We decide to give her the benefit of the doubt. “If she had not gotten involved with that prince, she could have gone on to be a maritime archaeologist of some renown,” Crisman concludes.


And there you have it. I hope you agree that it is a very cleverly done piece! And besides, the folks at Disney need something of a boost right now!

Until next time,
                             Fair winds,
                                  Old Salt


Friday, July 14, 2023


 14 July 2023: 

Mid-July folks! How sad that the summer is rushing by - and quite frankly, the weather has not been all that great. 

Some while back - maybe a couple of years? - we posted about this ship found in the Namibian Desert and just got an update on it (question: is a wreck in a sand dune still a "she?") and thought it might be of interest to some of you. From the Greek Reporter:


 The discovery of a ship that disappeared five hundred years ago and was found in a desert in southwest Africa with gold coins aboard has been one of the most exciting archaeological finds of recent years.

The Bom Jesus (The Good Jesus) was a Portuguese vessel that set sail from Lisbon, Portugal, on Friday, March 7, 1533. Its fate was unknown until 2008 when its remains were discovered in the desert of Namibia during diamond mining operations near the coast of the African nation.

When it sank in a fierce storm, it was on its way to India laden with treasures like gold and copper ingots. Two-thousand pure gold coins and tens of thousands of pounds of copper ingots were discovered on the Bom Jesus, almost all intact.

It is speculated that the Bom Jesus sank when it was pulled too close to shore in a storm off the coast of Namibia, causing the ship’s hull to collide with a rock and lean over, capsizing the vessel. As the coastline waters receded, the Bom Jesus reemerged in the desert. 

The condition that the ship was found in suggests that the storm that caused the shipwreck was especially violent, although an absence of human remains (besides a few scattered bone fragments) in the site suggests that most of the crew on board survived the wreck or died at sea.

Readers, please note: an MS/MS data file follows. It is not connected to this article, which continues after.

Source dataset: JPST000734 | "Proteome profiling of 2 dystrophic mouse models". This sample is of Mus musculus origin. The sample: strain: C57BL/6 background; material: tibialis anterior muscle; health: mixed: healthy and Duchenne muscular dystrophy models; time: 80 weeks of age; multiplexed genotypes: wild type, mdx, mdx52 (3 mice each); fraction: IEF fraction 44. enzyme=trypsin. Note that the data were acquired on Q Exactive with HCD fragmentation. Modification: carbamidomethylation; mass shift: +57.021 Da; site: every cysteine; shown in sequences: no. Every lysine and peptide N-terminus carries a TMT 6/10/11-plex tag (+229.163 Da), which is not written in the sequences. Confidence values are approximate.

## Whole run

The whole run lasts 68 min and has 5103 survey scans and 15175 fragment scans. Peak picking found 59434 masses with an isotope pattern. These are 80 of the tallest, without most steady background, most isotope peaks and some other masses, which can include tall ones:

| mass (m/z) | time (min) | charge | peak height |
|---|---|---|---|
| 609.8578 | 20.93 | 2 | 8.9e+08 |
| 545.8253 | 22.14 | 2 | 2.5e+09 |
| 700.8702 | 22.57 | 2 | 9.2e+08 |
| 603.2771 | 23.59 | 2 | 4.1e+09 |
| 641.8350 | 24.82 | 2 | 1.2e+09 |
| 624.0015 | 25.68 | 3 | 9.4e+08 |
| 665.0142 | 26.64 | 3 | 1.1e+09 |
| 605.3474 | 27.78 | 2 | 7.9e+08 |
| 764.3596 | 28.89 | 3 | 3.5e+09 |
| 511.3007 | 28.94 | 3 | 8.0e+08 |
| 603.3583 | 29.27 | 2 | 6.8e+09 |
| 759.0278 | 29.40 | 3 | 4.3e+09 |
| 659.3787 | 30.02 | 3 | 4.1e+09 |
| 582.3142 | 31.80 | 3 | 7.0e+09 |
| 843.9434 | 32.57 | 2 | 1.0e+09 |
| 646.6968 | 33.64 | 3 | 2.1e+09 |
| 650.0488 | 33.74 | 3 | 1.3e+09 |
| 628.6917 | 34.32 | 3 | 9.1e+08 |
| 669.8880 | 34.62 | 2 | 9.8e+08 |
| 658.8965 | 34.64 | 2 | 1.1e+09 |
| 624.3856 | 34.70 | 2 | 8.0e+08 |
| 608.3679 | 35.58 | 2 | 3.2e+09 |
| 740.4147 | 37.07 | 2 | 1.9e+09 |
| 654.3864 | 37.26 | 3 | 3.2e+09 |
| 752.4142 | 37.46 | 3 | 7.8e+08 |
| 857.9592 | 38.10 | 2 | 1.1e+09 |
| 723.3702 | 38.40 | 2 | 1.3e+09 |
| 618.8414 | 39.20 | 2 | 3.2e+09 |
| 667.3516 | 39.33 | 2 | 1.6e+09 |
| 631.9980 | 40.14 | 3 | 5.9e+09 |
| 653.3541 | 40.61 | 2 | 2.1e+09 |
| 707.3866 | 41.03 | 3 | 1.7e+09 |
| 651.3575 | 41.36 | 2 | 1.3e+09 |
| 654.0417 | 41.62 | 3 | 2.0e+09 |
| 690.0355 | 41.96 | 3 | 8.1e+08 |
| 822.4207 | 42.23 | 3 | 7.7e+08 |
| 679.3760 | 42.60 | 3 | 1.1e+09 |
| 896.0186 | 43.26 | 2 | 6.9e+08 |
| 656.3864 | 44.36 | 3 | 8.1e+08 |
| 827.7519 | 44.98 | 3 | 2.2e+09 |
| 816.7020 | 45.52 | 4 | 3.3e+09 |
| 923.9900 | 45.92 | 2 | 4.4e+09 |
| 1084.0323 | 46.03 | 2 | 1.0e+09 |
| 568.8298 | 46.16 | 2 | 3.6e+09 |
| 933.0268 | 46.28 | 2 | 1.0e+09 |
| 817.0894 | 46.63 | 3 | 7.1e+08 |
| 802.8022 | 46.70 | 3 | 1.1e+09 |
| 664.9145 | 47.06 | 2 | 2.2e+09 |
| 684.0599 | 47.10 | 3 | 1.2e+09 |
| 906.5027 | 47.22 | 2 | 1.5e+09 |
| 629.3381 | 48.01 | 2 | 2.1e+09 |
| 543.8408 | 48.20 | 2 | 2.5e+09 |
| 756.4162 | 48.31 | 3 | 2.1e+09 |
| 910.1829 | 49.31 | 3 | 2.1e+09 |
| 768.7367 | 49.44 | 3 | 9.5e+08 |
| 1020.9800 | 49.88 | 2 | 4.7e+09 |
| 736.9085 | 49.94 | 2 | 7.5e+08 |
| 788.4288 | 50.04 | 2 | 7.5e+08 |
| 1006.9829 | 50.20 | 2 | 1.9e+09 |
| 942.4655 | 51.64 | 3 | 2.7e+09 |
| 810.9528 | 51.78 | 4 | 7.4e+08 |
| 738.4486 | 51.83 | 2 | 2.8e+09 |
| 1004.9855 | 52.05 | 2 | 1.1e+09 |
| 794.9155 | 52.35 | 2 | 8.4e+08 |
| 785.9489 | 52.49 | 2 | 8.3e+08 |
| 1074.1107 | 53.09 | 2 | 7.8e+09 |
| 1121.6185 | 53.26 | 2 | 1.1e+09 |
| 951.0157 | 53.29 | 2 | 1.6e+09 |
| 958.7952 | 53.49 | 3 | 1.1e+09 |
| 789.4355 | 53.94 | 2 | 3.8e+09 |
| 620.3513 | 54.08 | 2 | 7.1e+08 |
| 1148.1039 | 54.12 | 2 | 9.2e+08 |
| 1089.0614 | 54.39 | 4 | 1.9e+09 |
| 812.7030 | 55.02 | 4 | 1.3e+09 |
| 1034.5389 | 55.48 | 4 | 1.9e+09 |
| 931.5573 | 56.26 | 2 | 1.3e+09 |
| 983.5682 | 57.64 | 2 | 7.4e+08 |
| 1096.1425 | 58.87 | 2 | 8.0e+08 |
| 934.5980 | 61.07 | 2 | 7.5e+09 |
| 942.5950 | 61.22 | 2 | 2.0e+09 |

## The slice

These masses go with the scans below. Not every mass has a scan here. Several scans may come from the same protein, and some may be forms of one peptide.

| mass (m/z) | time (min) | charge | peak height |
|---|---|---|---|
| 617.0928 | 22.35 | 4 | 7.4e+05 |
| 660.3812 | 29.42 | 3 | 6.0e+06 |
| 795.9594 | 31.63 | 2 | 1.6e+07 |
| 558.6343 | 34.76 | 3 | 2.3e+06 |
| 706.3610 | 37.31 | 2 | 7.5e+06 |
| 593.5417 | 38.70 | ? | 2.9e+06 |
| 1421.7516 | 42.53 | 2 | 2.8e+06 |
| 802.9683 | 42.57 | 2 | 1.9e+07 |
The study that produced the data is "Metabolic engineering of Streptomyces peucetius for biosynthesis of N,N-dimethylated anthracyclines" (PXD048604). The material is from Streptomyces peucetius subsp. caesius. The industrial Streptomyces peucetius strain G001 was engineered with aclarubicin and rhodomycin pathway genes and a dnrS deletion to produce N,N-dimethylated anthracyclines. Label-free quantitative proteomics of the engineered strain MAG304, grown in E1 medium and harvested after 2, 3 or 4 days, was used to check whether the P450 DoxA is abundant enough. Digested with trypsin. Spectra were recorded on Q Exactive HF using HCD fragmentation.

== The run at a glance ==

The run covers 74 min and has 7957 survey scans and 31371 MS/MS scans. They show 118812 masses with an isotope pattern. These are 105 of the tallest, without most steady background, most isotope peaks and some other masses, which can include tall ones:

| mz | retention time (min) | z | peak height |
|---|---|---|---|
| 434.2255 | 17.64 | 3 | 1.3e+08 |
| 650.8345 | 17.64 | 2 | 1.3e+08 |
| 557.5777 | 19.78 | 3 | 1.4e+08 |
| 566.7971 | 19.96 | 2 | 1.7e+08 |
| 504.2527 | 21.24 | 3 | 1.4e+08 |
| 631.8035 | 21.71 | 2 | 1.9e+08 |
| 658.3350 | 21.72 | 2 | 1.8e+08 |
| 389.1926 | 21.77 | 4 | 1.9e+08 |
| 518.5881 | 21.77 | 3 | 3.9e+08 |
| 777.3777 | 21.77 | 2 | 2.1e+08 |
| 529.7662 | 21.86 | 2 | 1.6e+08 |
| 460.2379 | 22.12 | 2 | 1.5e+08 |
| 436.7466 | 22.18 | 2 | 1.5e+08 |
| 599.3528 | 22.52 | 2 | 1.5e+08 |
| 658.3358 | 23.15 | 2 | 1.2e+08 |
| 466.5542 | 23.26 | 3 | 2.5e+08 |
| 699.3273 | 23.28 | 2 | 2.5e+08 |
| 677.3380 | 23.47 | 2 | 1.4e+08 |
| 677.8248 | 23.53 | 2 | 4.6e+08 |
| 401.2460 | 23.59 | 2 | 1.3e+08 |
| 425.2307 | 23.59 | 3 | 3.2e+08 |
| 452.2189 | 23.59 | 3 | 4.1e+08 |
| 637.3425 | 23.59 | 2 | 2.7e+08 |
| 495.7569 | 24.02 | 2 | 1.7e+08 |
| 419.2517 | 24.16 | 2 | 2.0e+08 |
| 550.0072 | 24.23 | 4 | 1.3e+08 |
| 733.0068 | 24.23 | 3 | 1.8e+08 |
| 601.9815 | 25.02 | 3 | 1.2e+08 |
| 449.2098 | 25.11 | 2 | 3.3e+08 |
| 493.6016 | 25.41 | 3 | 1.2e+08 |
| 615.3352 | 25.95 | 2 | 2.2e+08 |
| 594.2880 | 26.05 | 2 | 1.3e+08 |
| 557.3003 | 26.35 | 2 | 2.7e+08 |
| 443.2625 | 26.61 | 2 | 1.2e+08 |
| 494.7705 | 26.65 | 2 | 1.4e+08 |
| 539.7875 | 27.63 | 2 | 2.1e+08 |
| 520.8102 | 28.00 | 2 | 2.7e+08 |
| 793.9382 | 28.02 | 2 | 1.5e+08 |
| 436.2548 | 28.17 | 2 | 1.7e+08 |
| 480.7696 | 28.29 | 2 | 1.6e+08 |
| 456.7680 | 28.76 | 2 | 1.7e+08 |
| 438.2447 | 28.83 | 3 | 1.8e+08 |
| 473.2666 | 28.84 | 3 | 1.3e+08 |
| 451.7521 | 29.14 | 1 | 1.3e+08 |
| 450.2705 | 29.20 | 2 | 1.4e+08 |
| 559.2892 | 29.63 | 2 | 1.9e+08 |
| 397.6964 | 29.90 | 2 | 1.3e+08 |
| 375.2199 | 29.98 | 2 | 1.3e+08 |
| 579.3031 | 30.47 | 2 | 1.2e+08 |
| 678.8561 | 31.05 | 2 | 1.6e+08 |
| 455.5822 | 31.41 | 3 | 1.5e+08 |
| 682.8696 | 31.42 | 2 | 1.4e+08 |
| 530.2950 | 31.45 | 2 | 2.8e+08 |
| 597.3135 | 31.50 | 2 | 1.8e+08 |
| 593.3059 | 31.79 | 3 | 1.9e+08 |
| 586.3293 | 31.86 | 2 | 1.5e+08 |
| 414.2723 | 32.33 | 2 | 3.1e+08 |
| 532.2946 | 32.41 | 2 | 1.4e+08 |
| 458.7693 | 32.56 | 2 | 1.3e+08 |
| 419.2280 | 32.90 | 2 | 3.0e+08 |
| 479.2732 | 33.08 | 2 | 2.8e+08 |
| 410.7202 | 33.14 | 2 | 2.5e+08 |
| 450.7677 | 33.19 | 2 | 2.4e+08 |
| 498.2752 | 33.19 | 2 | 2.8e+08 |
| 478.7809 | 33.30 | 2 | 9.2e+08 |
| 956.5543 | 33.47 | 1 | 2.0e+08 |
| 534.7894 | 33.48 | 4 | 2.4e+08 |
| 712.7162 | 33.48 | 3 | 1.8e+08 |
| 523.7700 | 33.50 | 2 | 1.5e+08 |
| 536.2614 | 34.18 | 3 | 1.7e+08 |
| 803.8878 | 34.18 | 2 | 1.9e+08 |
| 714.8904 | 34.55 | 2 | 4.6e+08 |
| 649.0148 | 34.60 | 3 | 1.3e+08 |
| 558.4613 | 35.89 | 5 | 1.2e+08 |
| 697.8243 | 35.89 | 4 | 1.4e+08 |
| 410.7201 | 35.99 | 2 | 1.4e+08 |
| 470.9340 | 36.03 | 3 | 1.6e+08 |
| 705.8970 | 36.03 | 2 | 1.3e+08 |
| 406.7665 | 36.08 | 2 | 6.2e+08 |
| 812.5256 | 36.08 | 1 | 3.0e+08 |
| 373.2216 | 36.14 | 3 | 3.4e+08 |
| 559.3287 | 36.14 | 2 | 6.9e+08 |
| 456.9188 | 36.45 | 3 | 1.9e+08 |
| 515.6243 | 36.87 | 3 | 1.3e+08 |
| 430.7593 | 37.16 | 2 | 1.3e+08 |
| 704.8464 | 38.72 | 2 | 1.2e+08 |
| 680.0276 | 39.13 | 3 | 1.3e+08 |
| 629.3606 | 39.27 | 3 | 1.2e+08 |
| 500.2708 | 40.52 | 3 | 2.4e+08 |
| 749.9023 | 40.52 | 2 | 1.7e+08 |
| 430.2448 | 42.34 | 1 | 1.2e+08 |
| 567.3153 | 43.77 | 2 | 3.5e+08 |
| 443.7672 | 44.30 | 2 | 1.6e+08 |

Dr Noli, the chief archeologist of the Southern Africa Institute of Maritime Archaeological Research, said recently the coastline was notorious for storms so finding a shipwreck was hardly surprising.

However, it was a week into the excavation that a treasure chest laden with gold was found, with the coins indicating it had come from a Portuguese ship that had disappeared in 1533.

 “It adds new meaning to the concept of the ship having being loaded with gold,” Dr Noli told News Com, Australia.

Further investigation revealed the discovery of bronze bowls, and long metal poles [ed: poles?] later found to be canons.

Dr Noli’s team also found a musket which he estimated to be at least 500 years old, and bits of metal which revealed a shipwreck was buried in the sand. It also found compasses, swords, astrological tools, canons and even a time capsule. Silver coins were also found.

While little is known about the history of the Bom Jesus itself, it is speculated that the ship was part of a class of naval vessels that were larger, more efficient, and more durable than previous Portuguese and Spanish vessels in order to facilitate the longer-distance expeditions carried out by Portuguese fleets during this time.


We are sure there is more research to be done on this strange discovery and should any of it appear on our feeds, we will endeavor to bring it to you. As a side note, the late Clive Cussler, author of dozens of high octane adventure tales led by his NUMA team and Dirk Pitt, wrote a book some years ago about the discovery of a fictitious ship in the desert! My somewhat dim memory thinks maybe "Skeleton Coast".  But maybe not!

Until next time,